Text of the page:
In some cases where training on a piece of equipment is required, AR can be used to give the trainee the impression that the state of the equipment is not as it actually is (image giving them the view that the filter is dirty, or the warning light is red, when it is not etc). We call this minimal immersion, as the trainee only sees a small part of their surroundings in an altered state. In general, they remain fully aware of their surroundings.
So to sum up, our approach in UtilityAR, when deciding between AR and VR, ask the question “How much immersion are you looking for in this application?” If the answer is that it should be an immersive experience, then go with VR. If you want the user to remain grounded in the location they are actually in, then AR is the solution for you.
To start, what is Augmented Reality (AR)? AR is a technology that allows the user to see a mix of reality and computer-generated images/text at the same time. It can be seen running through cameras (think Pokémon go or Layar), or more excitingly it can be used on new “Smart Glasses” or “Smart Headsets” which allow the wearer to both look at the world as normal while having images, text or animations superimposed upon their vision.
The advantage of phones or tablets is that most users already own a device. The advantage of glasses or headsets is that the wearer is hands-free and can also actually see the real world, not relying on a hand-held device to provide the image. The glasses have obvious attractions to H&S conscious industry who need to have their staff present in the real world. The information that can be superimposed on the vision of the wearer can be text or images which are relevant to the work they are doing while being hands-free also leaves the staff to get their job done.
So AR at its core provides an exciting new method of providing a technician, operator or field worker with the information they require while they are doing their job. The hands-free element of the device means that the worker can continue to do their job as normal, while the merging of this information with the real world allows it to be superimposed on the point where it is required. This leads us to exciting opportunities to highlight to a technician the exact button to push, screw to open or lever to pull. It also allows an operator to be shown arrows or pointers to the exact location where they are to receive a collection or bring a package.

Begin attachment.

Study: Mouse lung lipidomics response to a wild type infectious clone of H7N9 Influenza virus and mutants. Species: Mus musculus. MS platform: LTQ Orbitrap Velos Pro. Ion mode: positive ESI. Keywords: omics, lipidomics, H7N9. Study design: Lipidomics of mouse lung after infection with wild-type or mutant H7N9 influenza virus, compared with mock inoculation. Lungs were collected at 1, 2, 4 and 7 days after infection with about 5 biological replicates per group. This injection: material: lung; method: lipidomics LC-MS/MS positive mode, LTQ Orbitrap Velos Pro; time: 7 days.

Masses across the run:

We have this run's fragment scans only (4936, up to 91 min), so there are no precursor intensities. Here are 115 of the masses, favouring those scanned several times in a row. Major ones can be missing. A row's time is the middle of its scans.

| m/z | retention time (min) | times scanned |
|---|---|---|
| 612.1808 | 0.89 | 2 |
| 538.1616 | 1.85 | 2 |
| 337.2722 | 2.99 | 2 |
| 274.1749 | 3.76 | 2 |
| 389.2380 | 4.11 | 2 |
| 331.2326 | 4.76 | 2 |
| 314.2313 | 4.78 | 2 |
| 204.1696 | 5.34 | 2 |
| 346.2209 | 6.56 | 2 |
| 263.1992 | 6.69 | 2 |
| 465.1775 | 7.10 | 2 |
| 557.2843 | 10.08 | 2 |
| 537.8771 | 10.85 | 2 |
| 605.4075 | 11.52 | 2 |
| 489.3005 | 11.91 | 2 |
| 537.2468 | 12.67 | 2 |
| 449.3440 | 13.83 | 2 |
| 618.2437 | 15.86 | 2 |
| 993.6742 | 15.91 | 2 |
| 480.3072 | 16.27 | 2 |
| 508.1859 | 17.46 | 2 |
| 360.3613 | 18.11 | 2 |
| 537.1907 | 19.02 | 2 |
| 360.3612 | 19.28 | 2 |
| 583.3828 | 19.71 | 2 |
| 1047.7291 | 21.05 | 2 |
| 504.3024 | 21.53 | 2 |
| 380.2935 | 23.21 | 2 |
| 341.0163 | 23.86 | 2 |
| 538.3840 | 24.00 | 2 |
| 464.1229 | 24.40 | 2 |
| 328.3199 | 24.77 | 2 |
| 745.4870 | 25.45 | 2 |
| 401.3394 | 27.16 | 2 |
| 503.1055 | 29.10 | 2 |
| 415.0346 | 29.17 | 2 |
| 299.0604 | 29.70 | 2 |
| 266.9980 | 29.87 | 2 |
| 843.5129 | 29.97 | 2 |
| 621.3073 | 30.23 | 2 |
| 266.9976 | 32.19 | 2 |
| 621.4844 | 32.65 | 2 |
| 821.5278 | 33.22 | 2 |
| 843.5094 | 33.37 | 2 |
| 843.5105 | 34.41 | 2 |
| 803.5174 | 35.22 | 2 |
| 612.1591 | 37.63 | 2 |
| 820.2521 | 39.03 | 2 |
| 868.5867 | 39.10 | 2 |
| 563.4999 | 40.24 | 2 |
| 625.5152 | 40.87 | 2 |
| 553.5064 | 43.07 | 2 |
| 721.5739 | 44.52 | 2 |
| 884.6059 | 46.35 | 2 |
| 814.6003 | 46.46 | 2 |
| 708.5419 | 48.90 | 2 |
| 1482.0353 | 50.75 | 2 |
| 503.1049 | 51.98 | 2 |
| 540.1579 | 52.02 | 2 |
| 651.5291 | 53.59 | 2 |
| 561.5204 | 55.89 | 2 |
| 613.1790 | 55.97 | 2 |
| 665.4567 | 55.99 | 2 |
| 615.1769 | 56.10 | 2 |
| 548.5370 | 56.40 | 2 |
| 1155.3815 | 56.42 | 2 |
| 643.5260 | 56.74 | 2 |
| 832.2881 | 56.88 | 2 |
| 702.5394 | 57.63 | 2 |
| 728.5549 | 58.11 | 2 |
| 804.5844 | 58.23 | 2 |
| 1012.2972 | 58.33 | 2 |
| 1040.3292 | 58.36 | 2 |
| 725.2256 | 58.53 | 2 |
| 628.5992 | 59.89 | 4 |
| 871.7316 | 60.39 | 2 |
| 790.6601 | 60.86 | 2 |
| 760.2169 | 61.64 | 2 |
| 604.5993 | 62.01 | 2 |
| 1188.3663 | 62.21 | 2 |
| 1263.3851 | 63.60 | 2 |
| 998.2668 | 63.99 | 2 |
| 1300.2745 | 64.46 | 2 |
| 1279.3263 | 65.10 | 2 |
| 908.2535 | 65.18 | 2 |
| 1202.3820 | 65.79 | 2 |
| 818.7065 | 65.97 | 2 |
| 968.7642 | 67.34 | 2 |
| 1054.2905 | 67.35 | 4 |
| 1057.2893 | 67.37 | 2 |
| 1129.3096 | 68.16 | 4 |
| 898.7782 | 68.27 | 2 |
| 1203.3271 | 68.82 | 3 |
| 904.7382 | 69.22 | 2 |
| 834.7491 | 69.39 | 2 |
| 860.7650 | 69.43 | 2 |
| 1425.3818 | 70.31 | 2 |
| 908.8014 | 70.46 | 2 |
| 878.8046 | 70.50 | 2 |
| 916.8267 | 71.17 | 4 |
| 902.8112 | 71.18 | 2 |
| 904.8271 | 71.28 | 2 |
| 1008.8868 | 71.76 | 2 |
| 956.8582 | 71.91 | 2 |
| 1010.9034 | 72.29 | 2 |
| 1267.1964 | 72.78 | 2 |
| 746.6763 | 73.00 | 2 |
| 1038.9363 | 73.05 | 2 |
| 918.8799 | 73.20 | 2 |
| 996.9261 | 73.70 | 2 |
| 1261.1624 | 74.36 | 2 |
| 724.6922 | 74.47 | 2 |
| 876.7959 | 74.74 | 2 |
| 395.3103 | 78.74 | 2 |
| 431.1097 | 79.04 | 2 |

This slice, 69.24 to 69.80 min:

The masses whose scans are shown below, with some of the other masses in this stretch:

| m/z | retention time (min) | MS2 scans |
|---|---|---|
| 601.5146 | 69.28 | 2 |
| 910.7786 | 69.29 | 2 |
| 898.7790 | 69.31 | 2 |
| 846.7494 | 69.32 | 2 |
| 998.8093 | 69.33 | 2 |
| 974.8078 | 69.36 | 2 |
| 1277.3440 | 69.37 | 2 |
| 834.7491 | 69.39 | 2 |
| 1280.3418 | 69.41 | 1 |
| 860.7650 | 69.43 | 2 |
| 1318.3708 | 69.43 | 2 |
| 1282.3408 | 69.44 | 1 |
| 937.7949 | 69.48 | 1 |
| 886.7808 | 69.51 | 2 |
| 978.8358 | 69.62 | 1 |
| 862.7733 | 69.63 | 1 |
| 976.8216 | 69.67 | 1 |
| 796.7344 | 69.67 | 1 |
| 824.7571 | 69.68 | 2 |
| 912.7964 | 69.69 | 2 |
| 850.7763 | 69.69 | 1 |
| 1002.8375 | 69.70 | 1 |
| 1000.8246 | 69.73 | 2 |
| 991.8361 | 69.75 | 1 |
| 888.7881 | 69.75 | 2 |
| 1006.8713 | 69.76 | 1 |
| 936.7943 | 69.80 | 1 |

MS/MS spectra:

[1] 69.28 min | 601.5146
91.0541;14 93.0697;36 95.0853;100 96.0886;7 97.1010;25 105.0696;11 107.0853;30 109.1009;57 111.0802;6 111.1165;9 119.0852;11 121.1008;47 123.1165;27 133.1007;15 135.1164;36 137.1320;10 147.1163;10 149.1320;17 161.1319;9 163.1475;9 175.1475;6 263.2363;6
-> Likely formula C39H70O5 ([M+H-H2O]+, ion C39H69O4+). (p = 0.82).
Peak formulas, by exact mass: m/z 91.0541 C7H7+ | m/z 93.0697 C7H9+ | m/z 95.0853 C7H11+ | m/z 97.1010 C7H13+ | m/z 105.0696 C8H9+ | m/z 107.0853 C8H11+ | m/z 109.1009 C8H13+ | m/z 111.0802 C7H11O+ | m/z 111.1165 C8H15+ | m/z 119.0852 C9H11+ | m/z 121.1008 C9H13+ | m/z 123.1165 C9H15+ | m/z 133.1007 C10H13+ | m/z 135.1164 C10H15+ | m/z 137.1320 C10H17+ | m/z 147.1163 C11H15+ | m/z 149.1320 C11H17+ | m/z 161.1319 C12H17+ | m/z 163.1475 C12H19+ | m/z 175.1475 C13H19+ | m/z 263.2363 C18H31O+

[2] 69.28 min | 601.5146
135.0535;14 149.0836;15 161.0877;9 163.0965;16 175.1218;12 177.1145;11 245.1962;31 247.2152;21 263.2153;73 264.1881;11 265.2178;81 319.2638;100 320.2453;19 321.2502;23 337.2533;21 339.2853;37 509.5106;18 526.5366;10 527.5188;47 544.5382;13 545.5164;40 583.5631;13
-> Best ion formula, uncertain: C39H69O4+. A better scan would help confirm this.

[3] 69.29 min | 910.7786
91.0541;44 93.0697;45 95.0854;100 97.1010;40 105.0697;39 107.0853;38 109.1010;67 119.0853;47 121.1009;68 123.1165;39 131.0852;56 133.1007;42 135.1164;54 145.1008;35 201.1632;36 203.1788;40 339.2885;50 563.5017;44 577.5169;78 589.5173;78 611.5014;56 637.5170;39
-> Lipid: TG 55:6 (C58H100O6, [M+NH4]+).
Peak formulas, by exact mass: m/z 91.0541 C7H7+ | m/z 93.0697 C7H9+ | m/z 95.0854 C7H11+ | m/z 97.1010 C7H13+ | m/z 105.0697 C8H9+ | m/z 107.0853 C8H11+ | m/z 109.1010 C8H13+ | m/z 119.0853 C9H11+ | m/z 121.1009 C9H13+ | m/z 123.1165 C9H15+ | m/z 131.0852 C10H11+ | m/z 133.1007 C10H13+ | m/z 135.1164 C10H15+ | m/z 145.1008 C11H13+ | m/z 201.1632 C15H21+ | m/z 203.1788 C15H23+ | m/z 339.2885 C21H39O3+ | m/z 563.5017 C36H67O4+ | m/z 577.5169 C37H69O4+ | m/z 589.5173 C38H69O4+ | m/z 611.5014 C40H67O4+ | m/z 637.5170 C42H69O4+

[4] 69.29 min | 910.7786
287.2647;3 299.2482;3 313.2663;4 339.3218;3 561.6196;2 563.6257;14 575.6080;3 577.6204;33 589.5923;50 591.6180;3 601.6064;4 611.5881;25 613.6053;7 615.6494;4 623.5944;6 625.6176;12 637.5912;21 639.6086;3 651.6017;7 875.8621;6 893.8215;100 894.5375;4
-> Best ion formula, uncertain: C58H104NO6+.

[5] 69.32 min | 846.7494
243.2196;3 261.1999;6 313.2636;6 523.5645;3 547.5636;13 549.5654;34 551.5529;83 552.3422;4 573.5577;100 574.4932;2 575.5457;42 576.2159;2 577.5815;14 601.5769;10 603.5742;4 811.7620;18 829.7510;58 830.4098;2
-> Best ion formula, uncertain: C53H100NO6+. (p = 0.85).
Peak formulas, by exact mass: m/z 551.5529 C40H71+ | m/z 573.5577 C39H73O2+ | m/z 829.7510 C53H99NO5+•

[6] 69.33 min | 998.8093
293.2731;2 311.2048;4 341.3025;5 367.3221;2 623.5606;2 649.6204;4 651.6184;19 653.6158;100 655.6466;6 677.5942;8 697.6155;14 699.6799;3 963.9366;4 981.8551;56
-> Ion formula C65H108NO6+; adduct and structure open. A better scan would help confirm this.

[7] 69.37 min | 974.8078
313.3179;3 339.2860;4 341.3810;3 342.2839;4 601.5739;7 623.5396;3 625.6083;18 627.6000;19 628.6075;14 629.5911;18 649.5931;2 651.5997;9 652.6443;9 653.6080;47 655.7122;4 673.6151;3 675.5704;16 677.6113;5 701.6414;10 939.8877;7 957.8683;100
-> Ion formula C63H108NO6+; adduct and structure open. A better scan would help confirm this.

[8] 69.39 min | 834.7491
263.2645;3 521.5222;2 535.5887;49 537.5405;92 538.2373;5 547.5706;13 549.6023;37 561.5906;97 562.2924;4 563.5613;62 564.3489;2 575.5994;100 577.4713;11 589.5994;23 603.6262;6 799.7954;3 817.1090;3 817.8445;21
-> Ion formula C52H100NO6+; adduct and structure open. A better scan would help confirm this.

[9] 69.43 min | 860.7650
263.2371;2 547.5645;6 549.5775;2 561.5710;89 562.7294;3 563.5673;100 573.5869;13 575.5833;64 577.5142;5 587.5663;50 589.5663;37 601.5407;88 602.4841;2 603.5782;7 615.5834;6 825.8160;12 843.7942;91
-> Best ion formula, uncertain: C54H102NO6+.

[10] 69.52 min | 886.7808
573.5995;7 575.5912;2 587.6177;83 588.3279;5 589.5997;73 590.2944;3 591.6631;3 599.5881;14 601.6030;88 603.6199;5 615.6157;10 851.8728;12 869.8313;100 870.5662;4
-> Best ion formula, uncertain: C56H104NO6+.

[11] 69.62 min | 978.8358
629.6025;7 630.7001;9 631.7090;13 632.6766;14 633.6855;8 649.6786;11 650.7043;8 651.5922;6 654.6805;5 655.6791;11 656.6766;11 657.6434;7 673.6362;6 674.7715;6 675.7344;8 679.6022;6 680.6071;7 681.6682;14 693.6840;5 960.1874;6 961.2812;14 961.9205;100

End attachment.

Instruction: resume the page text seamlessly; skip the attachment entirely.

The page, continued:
If these advantages weren’t enough however, AR gets more exciting when combined with a number of forwarding facing camera-based technologies.
Most of the devices mentioned above have a forward-facing camera which can be used to provide relevant information to the computer in the device and so improve the quality of the data being shown to the wearer. Examples include using a QR code reader or similar (which runs in conjunction with the camera) or object recognition to allow the device to know what the user is looking at. This may mean identifying the piece of machinery being fixed by a technician or an asset being inspected by an engineer. Once the machine/asset has been identified, the AR device can superimpose relevant information on the device such as vital operational data, inspection checklist or 3-D imagery of the maintenance task that needs to be completed.
Another extremely exciting feature of the AR combined with a forward facing camera is “Remote Specialist” technology which involves a remote specialist being able to see what the device user is seeing through the forward facing camera (image a Skype video call where the camera being used at the technicians end is the forward facing camera on a pair of glasses) and then “draw” pointers or guidance notes on the vision of the wearer to assist them troubleshoot a problem. The specialist may ask the wearer to open a cabinet, turn a valve clockwise or press the green button. The technology allows them to point to the exact cabinet, draw an arrow to confirm which way is clockwise, and highlight which button is green (as opposed to red!).
So above highlights the basic technologies of AR. After that, it is up to you and your partners to come up with exciting and beneficial use cases. Asset management, checklist completion, troubleshooting, training, design… the possibilities are endless. Exciting times!
UtilityAR will be demo-ing at 3D camp in Dublin on Thursday the 23rd of November. We are delighted to participate in this event and hope to see you there